Things changed again after 1989. Beijing reached out to Moscow. Gorbachev came to China, and China, in the aftermath of the Tiananmen crackdown, warmed to Moscow's leadership. At the same time a strong trend toward nationalism was building up. Many people, who had felt somehow betrayed by the US position after Tiananmen, became anti-American, believing that the US goal was to weaken China and stall its development. This new Chinese rhetoric in turn fed on parallel American rhetoric about a possible future Chinese threat.

Behind the rhetoric there was the reality of bitter clashes over human rights, trade, intellectual property rights, and the conditions for China's accession to the General Agreement on Tariffs and Trade and later the World Trade Organization. In this atmosphere, the 1999 NATO bombing of the Chinese embassy in Belgrade seemed to prove to many Chinese America's evil intentions. The leadership also fostered this nationalism, considering it an important element for a new national spirit now that communism was fading.

Throughout this process, China's goal was to maintain an independent policy that would bring back Taiwan, despite the island being defended by the US. This American intervention is officially branded "hegemonism". China, in other words, refused to acknowledge the American role as sole superpower and strove for a multipolar world.

However, there is a new reality today. The terrorist attacks on the US have revealed a new dimension of international affairs that changes all geopolitical standards. The gigantic dimensions and brutality of the attacks dwarf any other friction the US may have with other countries. The main issue is a conflict between accountable and non-accountable countries. That is to say, between countries which largely control their territory and do not shield internationally dangerous criminal or terrorist organizations, and countries which do shield such organizations or which could launch violent attacks against other countries.

This new international dimension puts aside issues like hegemony and a multipolar world. The main issues now are:

1) Political or crime-related groups have escalated their acts of terror toward all-out war; 2) There are many geopolitical black holes on the world map, that is to say states that are not accountable and predictable in their behavior and offer safe haven to those groups.

Up until last week, the common wisdom was that these black holes could be ignored and marginalized; now it is clear that they must be dealt with. The most dangerous of these black holes is Afghanistan, which is right in the middle of Eurasia and in fact blocks all possible trade between the east and west Eurasia.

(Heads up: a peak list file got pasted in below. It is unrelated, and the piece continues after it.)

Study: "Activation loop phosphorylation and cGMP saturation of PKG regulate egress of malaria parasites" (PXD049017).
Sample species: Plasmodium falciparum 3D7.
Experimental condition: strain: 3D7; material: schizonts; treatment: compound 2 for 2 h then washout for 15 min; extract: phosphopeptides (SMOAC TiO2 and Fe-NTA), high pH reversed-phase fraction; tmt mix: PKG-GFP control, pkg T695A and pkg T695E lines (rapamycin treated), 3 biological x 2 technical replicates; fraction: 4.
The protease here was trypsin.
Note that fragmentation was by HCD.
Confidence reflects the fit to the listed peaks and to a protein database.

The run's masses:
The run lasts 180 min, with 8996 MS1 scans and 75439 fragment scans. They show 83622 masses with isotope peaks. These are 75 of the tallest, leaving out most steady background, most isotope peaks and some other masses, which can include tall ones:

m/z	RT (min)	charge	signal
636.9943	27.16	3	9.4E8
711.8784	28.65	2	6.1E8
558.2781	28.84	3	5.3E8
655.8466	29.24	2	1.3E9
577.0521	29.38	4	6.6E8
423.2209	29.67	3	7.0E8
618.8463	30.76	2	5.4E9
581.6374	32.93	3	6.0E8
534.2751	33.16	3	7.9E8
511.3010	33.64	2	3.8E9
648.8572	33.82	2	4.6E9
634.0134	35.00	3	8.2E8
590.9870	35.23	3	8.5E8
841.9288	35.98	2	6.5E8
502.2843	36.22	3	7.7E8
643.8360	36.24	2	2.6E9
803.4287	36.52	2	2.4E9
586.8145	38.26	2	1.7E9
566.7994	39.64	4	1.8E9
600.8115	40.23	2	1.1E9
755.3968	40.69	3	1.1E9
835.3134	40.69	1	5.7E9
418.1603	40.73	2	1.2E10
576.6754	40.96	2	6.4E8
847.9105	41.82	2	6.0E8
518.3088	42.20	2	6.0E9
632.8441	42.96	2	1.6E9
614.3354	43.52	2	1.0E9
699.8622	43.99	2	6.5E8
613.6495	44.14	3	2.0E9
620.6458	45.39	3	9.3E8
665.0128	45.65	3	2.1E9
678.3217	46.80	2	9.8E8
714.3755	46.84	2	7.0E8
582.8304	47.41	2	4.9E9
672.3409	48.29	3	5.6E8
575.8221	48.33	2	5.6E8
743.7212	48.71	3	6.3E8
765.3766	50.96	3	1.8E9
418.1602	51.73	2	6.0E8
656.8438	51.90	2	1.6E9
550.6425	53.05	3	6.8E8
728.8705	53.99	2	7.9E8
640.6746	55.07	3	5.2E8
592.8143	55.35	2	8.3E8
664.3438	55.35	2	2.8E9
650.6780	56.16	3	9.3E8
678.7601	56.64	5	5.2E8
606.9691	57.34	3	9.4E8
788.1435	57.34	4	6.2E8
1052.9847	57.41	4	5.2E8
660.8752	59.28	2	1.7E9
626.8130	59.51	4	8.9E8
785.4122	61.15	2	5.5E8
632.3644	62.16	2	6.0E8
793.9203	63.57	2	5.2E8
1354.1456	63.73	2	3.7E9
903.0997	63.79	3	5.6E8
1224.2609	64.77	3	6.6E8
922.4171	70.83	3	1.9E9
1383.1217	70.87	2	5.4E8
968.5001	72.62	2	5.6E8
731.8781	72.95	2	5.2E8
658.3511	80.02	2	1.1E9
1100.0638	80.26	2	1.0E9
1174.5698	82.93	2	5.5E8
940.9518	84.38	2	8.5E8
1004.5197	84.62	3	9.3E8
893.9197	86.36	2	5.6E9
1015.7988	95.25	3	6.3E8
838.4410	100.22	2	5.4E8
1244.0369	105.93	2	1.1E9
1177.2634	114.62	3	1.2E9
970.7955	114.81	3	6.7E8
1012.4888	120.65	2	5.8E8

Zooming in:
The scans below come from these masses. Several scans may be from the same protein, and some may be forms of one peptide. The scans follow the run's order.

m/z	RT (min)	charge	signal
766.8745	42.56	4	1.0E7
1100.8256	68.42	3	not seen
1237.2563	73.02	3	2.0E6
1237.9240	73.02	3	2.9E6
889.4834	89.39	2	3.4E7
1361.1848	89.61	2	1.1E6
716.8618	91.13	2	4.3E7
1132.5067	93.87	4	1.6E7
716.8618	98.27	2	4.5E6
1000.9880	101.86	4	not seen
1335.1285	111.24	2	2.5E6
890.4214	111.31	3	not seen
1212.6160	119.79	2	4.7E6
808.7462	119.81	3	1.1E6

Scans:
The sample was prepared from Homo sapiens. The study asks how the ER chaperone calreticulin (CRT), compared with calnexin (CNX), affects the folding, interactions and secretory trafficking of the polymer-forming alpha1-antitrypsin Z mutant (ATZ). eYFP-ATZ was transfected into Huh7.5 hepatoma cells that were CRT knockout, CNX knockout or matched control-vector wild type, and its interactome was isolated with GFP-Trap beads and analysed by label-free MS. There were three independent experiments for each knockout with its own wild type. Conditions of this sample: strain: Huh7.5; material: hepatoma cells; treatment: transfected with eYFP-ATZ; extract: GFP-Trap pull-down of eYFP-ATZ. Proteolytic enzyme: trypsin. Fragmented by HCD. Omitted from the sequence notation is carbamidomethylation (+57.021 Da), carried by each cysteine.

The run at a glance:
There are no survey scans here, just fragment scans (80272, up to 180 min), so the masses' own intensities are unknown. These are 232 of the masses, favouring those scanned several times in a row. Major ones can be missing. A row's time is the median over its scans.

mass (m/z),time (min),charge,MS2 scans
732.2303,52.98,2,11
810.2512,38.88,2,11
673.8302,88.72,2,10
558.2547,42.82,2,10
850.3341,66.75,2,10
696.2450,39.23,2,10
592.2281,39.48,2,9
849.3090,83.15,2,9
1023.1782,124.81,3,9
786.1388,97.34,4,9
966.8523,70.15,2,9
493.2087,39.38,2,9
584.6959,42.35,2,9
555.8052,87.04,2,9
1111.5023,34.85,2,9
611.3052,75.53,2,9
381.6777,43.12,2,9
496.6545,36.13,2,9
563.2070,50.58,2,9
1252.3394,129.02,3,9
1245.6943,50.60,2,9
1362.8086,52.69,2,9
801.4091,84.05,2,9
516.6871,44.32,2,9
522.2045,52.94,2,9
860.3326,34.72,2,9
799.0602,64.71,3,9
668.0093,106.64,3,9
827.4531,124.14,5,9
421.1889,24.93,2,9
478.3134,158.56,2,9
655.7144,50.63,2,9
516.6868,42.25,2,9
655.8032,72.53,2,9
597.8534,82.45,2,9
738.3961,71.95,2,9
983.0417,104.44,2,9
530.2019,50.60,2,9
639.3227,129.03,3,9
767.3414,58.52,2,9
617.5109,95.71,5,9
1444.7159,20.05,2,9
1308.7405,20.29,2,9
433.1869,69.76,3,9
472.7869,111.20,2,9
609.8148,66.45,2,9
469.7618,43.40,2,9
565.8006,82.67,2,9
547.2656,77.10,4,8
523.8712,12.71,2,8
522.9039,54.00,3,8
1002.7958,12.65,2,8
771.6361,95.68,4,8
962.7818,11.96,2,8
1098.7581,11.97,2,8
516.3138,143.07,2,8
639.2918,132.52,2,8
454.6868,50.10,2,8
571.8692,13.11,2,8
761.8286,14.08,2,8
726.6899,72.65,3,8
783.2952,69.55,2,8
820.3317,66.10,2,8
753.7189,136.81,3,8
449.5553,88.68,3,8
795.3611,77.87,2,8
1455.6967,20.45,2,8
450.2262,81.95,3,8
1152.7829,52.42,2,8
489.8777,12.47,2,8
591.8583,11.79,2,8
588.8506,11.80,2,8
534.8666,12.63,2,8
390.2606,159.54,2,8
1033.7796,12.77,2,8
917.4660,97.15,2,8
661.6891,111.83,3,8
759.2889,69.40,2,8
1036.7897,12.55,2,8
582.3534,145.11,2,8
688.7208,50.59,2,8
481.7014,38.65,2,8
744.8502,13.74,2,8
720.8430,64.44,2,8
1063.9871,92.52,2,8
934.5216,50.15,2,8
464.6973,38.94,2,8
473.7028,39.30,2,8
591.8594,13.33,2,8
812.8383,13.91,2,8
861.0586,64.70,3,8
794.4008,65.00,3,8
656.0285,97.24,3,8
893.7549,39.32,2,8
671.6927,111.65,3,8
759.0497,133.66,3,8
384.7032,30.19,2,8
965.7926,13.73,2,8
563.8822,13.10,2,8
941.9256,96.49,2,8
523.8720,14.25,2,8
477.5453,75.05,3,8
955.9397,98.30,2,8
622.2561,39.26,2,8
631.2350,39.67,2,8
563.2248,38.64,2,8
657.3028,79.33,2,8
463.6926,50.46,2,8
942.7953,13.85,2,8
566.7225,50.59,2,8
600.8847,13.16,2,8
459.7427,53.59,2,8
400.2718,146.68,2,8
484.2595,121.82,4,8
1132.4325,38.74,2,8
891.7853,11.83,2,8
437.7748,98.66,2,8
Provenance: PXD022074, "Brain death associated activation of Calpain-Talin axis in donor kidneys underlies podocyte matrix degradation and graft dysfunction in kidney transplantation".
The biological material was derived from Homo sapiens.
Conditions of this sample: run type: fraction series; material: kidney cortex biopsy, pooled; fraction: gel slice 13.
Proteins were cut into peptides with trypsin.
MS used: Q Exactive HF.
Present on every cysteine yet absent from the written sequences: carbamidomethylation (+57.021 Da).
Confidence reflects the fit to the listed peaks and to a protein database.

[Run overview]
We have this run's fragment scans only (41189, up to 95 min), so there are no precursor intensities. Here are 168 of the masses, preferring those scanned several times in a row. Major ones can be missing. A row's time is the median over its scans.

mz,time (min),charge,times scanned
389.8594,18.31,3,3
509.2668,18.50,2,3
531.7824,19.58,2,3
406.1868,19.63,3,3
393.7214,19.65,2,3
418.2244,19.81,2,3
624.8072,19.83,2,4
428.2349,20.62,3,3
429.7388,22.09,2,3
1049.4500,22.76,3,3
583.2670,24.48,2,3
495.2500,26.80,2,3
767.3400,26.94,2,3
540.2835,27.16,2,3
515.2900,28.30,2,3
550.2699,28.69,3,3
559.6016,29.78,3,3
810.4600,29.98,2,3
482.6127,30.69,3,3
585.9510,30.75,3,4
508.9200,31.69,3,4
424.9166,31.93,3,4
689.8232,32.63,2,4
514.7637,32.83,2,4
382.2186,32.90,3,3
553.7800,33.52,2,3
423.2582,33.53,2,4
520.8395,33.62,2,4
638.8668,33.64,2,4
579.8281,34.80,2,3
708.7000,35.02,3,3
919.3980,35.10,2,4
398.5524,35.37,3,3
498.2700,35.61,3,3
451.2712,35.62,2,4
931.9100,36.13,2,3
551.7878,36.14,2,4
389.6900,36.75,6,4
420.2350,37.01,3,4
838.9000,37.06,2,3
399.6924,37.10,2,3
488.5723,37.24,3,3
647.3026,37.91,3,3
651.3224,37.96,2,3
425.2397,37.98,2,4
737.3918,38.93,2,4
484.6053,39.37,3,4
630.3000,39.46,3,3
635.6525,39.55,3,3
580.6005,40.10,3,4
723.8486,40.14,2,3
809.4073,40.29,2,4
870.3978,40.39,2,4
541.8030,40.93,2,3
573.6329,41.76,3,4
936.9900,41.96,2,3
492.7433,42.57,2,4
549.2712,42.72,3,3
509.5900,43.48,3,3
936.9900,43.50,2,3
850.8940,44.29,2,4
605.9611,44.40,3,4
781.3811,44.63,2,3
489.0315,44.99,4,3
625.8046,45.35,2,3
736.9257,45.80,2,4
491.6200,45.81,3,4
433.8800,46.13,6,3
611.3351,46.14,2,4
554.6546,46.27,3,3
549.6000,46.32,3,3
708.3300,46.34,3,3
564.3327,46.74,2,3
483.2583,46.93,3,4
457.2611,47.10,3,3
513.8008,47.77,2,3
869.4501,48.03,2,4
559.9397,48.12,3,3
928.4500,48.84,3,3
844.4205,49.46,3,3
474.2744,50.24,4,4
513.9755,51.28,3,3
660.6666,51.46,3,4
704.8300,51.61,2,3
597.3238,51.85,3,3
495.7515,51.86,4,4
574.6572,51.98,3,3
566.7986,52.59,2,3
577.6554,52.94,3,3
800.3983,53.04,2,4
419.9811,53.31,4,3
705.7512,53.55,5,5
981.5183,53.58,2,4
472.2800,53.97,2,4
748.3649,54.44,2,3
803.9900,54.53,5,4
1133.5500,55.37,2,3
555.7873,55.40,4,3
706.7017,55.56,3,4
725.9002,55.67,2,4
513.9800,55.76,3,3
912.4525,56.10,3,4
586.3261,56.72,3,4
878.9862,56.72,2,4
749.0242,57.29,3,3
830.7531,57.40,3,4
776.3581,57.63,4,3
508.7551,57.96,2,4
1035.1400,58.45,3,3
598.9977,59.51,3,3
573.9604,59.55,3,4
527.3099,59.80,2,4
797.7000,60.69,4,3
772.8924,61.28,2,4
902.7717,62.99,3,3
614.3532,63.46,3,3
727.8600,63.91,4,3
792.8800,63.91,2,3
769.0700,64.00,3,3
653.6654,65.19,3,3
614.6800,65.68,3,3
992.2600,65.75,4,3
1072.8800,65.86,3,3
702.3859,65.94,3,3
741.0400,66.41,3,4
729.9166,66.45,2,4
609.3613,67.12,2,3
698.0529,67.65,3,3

In this new world, it makes no sense to think in old ways, as some Chinese people do. China's leadership has realized very quickly what is happening. Many common Chinese people were horrified by the terror attacks (a Xinhua opinion poll said that 98 percent of all Chinese condemned the attacks). But some Chinese cadres and intellectuals have yet come to grips with the new reality, failing to understand that any of the militant groups opposing the present Chinese leadership could learn from the anti-American attacks and apply the tactic against, say, Zhongnanhai (the Beijing residential and administrative enclave for the party elite).

Some other party cadres actually appear keen on using the past nationalist rhetoric against the leadership, which they believed betrayed communist ideals with Jiang's July 1 speech. These people seem unaware of the Chinese reality, in which private enterprises dominate the economy. They seem unaware that China has de facto joined the WTO, and that billions of dollars of investment will pour in and that the country has pledged to abide by international trading agreements. In the face of these events, it is clear that these people do not want to side with bin Laden - they want to wage war on their own leadership.

This indicates that the balance of power in China is still delicate, but it also suggests that the Chinese leadership has a stake, an internal motivation, in joining the fight against terrorism.